Pay to Print

Original: February 22, 2011 Issue 11

By: Dominic Gwinn

Staff Writer

A strange piece of technology loomed on the library’s first floor for a few weeks last semester.

Tucked away in the far corner of the library, near room 111A, right next to the stand-up computer terminals, two slim, sleek, five foot kiosks stood in place of the library’s normal, bulky and squat printers. These strange pieces of new technology were the first glimpse of the campus’ future policy of print management.

Print management is the college’ response to the staggering amount of paper that Montgomery College’s three campuses use on a daily basis, and it means that pretty soon, students are going to pay to print.

On Oct. 27, the installation of the two printing kiosks marked the start of a pilot program initiated by the college to study some of the effects of switching to a pay-to-print system. The college contracted with a proposed vendor, WEPA, who installed and maintained the kiosks until Nov. 15 when the pilot was completed.

While the pilot was in progress, instead of just rushing to print the final draft of midterm essays, students using the workstation terminals had to navigate through a few menus and input a code on the printing kiosk. The kiosk then spat out your print job, and a sign politely asked users to conduct a five-question survey on their experience.

According to a pilot evaluation submitted by Library Technical Assistant Shuwing Wu, “Fourteen computers were linked to these two kiosks, although WEPA has the capacity of printing both color and black and white, the WEPA computer technician installed only the black and white printer driver as requested by the library.”

“The WEPA kiosks operate very much like vending machines,” Wu stated in her evaluation. “WEPA pre-loaded $300 on the kiosks. Black and White print costs $.09 per page, and print jobs can be submitted to the kiosks either over the web or locally via a USB drive.”

Of the 90 valid surveys completed and submitted, 48 percent said they would use the system again, 33 percent said No, and another 18 percent said, maybe. “WEPA is like a pay-on-demand commented Rockville Campus’ Head Librarian, Delritta Hornbuckle. “It was just Rockville, the machines were only here in the library, but my understanding is that this is a college wide plan.” The pay per print model is the library’s attempt to combat excess waste as well as put a dent in its operating costs.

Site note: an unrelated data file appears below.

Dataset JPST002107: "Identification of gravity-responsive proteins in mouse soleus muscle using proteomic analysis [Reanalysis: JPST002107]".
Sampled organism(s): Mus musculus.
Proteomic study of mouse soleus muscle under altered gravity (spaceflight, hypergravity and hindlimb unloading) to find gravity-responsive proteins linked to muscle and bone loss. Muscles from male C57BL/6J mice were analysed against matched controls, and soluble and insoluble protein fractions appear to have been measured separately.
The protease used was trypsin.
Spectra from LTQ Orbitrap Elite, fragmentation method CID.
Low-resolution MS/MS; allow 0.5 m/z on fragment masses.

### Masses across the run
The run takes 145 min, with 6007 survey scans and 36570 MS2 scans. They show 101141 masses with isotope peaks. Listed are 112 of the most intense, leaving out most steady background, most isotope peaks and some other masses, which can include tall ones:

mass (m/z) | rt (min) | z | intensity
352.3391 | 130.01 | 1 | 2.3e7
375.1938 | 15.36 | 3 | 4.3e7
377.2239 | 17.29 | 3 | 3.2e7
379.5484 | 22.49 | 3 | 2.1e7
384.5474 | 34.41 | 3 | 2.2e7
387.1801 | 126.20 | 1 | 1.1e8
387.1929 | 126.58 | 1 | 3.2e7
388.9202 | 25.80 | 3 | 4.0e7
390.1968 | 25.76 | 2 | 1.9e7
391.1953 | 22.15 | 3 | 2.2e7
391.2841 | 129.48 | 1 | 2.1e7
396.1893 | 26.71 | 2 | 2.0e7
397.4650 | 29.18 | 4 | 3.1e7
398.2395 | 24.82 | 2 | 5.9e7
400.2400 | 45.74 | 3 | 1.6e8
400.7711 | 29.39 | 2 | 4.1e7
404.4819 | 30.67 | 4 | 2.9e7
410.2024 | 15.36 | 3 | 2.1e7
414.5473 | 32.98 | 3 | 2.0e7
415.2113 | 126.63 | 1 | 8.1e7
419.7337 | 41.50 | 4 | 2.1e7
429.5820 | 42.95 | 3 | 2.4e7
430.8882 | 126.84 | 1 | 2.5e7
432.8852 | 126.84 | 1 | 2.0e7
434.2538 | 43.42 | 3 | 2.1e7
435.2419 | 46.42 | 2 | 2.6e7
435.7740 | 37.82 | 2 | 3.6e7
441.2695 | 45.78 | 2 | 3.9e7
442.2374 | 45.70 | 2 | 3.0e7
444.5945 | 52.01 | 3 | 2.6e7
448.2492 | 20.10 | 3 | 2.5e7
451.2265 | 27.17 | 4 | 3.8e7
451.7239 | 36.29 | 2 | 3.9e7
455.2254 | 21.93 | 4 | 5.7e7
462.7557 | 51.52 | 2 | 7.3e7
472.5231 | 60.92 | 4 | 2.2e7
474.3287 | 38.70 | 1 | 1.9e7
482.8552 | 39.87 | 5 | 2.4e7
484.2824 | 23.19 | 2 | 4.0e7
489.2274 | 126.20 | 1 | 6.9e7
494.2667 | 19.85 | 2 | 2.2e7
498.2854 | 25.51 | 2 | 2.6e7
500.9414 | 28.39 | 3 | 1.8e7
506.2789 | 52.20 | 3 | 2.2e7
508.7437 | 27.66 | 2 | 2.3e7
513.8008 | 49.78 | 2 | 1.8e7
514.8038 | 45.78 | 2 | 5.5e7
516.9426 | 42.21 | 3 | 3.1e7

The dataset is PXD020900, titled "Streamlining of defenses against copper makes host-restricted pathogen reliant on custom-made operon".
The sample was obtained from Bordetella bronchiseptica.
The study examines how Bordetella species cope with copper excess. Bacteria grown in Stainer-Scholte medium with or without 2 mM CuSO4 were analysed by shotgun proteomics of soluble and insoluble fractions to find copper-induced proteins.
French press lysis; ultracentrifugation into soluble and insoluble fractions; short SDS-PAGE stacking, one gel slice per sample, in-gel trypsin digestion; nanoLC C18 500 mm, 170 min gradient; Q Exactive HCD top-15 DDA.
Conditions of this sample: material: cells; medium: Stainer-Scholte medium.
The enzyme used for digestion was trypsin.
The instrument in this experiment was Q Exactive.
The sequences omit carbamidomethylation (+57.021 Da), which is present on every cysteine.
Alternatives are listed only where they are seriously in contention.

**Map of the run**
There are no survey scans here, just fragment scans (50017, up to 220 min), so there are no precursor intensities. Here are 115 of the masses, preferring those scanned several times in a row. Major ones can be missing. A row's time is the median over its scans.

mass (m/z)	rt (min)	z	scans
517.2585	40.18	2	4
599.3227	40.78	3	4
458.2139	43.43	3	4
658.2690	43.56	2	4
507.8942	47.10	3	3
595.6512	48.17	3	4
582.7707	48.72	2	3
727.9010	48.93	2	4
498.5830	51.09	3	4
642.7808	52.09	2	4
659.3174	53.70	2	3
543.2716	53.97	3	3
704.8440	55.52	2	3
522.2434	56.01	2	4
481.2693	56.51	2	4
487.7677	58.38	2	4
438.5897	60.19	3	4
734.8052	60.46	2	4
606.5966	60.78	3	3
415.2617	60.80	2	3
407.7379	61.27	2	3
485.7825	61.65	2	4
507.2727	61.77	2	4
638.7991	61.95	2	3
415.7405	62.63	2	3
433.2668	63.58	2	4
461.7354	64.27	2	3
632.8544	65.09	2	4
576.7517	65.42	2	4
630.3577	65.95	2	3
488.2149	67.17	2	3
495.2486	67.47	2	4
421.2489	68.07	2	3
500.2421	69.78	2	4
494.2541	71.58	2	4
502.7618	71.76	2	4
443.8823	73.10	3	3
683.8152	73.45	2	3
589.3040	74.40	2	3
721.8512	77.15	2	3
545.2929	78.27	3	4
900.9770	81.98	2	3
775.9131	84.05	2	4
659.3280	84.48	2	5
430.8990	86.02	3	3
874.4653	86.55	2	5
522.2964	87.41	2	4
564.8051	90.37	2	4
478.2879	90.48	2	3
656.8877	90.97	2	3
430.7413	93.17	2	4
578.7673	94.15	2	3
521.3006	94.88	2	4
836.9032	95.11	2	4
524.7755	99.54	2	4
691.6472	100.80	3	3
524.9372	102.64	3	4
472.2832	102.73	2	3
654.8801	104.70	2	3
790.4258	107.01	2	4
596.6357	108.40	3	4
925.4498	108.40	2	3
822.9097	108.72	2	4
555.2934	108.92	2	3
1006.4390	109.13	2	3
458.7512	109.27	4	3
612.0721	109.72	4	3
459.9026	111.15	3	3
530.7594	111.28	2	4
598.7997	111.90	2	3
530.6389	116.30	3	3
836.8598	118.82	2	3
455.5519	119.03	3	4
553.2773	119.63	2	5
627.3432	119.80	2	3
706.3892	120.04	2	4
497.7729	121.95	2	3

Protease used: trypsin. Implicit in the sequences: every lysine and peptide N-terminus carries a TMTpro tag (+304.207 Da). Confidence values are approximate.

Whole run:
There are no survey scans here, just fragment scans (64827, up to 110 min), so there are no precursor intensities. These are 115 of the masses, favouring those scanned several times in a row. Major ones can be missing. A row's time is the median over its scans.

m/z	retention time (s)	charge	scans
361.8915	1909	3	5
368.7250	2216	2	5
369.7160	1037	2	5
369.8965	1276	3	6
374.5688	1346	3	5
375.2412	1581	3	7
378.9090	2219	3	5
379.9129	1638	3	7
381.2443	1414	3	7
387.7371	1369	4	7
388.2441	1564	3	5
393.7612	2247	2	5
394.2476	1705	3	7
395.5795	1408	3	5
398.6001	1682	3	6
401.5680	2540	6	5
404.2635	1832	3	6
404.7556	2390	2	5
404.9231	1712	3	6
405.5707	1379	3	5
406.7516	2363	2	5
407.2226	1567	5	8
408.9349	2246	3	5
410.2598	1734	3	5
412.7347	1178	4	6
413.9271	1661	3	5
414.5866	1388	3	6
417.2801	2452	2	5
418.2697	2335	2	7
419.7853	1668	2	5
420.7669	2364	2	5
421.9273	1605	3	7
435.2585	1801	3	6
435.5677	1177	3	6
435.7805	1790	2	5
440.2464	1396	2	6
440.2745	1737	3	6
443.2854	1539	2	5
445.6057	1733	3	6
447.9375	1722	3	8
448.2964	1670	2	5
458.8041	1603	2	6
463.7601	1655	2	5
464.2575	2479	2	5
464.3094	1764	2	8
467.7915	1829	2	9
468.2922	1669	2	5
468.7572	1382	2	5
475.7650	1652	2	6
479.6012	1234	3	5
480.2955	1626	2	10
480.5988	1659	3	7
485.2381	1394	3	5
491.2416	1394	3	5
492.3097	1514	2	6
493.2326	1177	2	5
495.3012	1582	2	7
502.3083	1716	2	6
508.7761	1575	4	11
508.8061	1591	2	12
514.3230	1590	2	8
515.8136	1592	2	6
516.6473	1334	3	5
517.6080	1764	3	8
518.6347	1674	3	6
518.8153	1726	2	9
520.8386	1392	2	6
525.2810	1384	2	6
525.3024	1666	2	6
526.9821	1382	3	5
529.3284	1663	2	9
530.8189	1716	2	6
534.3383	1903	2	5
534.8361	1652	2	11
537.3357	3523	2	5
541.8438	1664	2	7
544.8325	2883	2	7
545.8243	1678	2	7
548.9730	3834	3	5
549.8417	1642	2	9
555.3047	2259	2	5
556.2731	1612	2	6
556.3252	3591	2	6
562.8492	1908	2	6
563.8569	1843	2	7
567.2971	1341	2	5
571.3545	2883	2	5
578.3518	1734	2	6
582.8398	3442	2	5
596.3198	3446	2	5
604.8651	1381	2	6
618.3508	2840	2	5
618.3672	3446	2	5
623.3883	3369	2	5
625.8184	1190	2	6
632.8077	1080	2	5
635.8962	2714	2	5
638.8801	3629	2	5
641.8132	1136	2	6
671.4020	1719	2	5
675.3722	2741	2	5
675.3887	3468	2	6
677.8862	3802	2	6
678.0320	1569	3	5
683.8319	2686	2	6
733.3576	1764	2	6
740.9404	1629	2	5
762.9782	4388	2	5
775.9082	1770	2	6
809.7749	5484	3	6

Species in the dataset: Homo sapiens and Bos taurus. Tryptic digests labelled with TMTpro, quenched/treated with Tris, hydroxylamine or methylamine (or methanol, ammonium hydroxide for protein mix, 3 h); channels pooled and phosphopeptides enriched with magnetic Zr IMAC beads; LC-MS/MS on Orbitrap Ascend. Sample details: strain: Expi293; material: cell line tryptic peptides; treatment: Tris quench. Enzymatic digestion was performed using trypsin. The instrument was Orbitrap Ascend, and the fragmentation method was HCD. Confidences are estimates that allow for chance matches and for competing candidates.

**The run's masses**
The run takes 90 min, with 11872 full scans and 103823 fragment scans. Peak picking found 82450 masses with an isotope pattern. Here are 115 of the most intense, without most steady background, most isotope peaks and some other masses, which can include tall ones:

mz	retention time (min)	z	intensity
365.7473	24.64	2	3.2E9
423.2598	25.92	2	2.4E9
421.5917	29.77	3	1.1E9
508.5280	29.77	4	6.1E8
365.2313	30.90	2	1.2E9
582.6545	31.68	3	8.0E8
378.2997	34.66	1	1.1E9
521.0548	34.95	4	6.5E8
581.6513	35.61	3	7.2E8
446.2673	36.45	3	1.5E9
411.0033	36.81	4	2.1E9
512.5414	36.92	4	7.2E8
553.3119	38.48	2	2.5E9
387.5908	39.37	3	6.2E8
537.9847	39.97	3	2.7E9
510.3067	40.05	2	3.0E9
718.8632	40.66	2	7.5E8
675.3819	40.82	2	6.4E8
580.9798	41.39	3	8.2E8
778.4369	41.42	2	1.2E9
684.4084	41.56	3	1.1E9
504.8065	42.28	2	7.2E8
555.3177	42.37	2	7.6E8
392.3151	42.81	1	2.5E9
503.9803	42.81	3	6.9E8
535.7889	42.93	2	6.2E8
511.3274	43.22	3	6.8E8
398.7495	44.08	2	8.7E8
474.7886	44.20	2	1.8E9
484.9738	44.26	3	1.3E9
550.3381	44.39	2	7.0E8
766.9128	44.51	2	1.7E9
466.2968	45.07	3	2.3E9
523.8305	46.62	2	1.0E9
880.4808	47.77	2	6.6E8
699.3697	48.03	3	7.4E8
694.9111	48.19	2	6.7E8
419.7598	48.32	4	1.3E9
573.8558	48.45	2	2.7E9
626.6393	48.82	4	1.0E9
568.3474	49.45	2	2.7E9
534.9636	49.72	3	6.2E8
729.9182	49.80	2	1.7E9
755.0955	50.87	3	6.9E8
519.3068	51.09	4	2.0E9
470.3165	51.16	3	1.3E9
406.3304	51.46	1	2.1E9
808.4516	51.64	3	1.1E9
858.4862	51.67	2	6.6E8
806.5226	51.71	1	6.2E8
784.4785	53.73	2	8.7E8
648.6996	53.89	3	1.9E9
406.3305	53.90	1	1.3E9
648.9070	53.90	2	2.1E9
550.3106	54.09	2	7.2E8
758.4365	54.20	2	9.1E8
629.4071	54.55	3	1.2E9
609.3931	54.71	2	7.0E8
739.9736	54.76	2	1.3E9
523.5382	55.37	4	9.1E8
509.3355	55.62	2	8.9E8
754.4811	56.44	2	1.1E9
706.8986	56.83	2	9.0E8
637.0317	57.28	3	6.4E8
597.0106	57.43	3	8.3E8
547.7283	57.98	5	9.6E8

“When we get deliveries of paper each month, we have stacks of boxes that are just full of paper, reach about as high the top of the doors.” says Hornbuckle.

“It’s one of those things where it’s a no-win,” Hornbuckle says. “You do want to address the waste by conserving paper, but it’s asking students to go into their pocket and you can’t dismiss that. There’s a range of what students can afford and it is an issue.”

“I think it’s ridiculous, it’s a ridiculous idea…We pay a fee for technology usage; if it’s paid for, they should be more cautious about the resources,” remarked student Yvann Karamoko. “I feel like, if it’s
going to be that way, they should take the fee out of the tuition.”

Despite the gripes of students (and community members tend to freeload), the library has proposed what it feels to be modest fees. “The proposed fee is 10 cents for black and white, 50 cents for color,” states Hornbuckle.

“My understanding is it’s going to be cards. You’ll go to the bookstore and buy a five or ten dollar printing card…understanding is it’s a pre-paid card. You’ll have a code on it, you’ll go to the machine and put the code in and [the system] spits it out.”

Print management is still under review, Hornbuckle stressed, “It’s a big change on both ends. It’s another fee in a very tight budget time.”

“WEPA, or another vendor will go live by July 1,” Hornbuckle noted, so there is still time for students to voice their opinions.

“I feel like a lot of students won’t be happy with it,” said student Brittany Dobson. “A lot of students are here are on scholarship, and they don’t have the resources or money to throw around on things like that. There might be some way to meet in the middle, like being able to pay up front.”

“You have to print somehow. It’s pretty essential to being a student.” Dobson added. “It would definitely catch me off guard, expecting to print something, and then realizing I don’t have my wallet. I understand where they’re coming from though, I know there’s been a lot of budget cuts recently…It’s sort of a necessary evil.”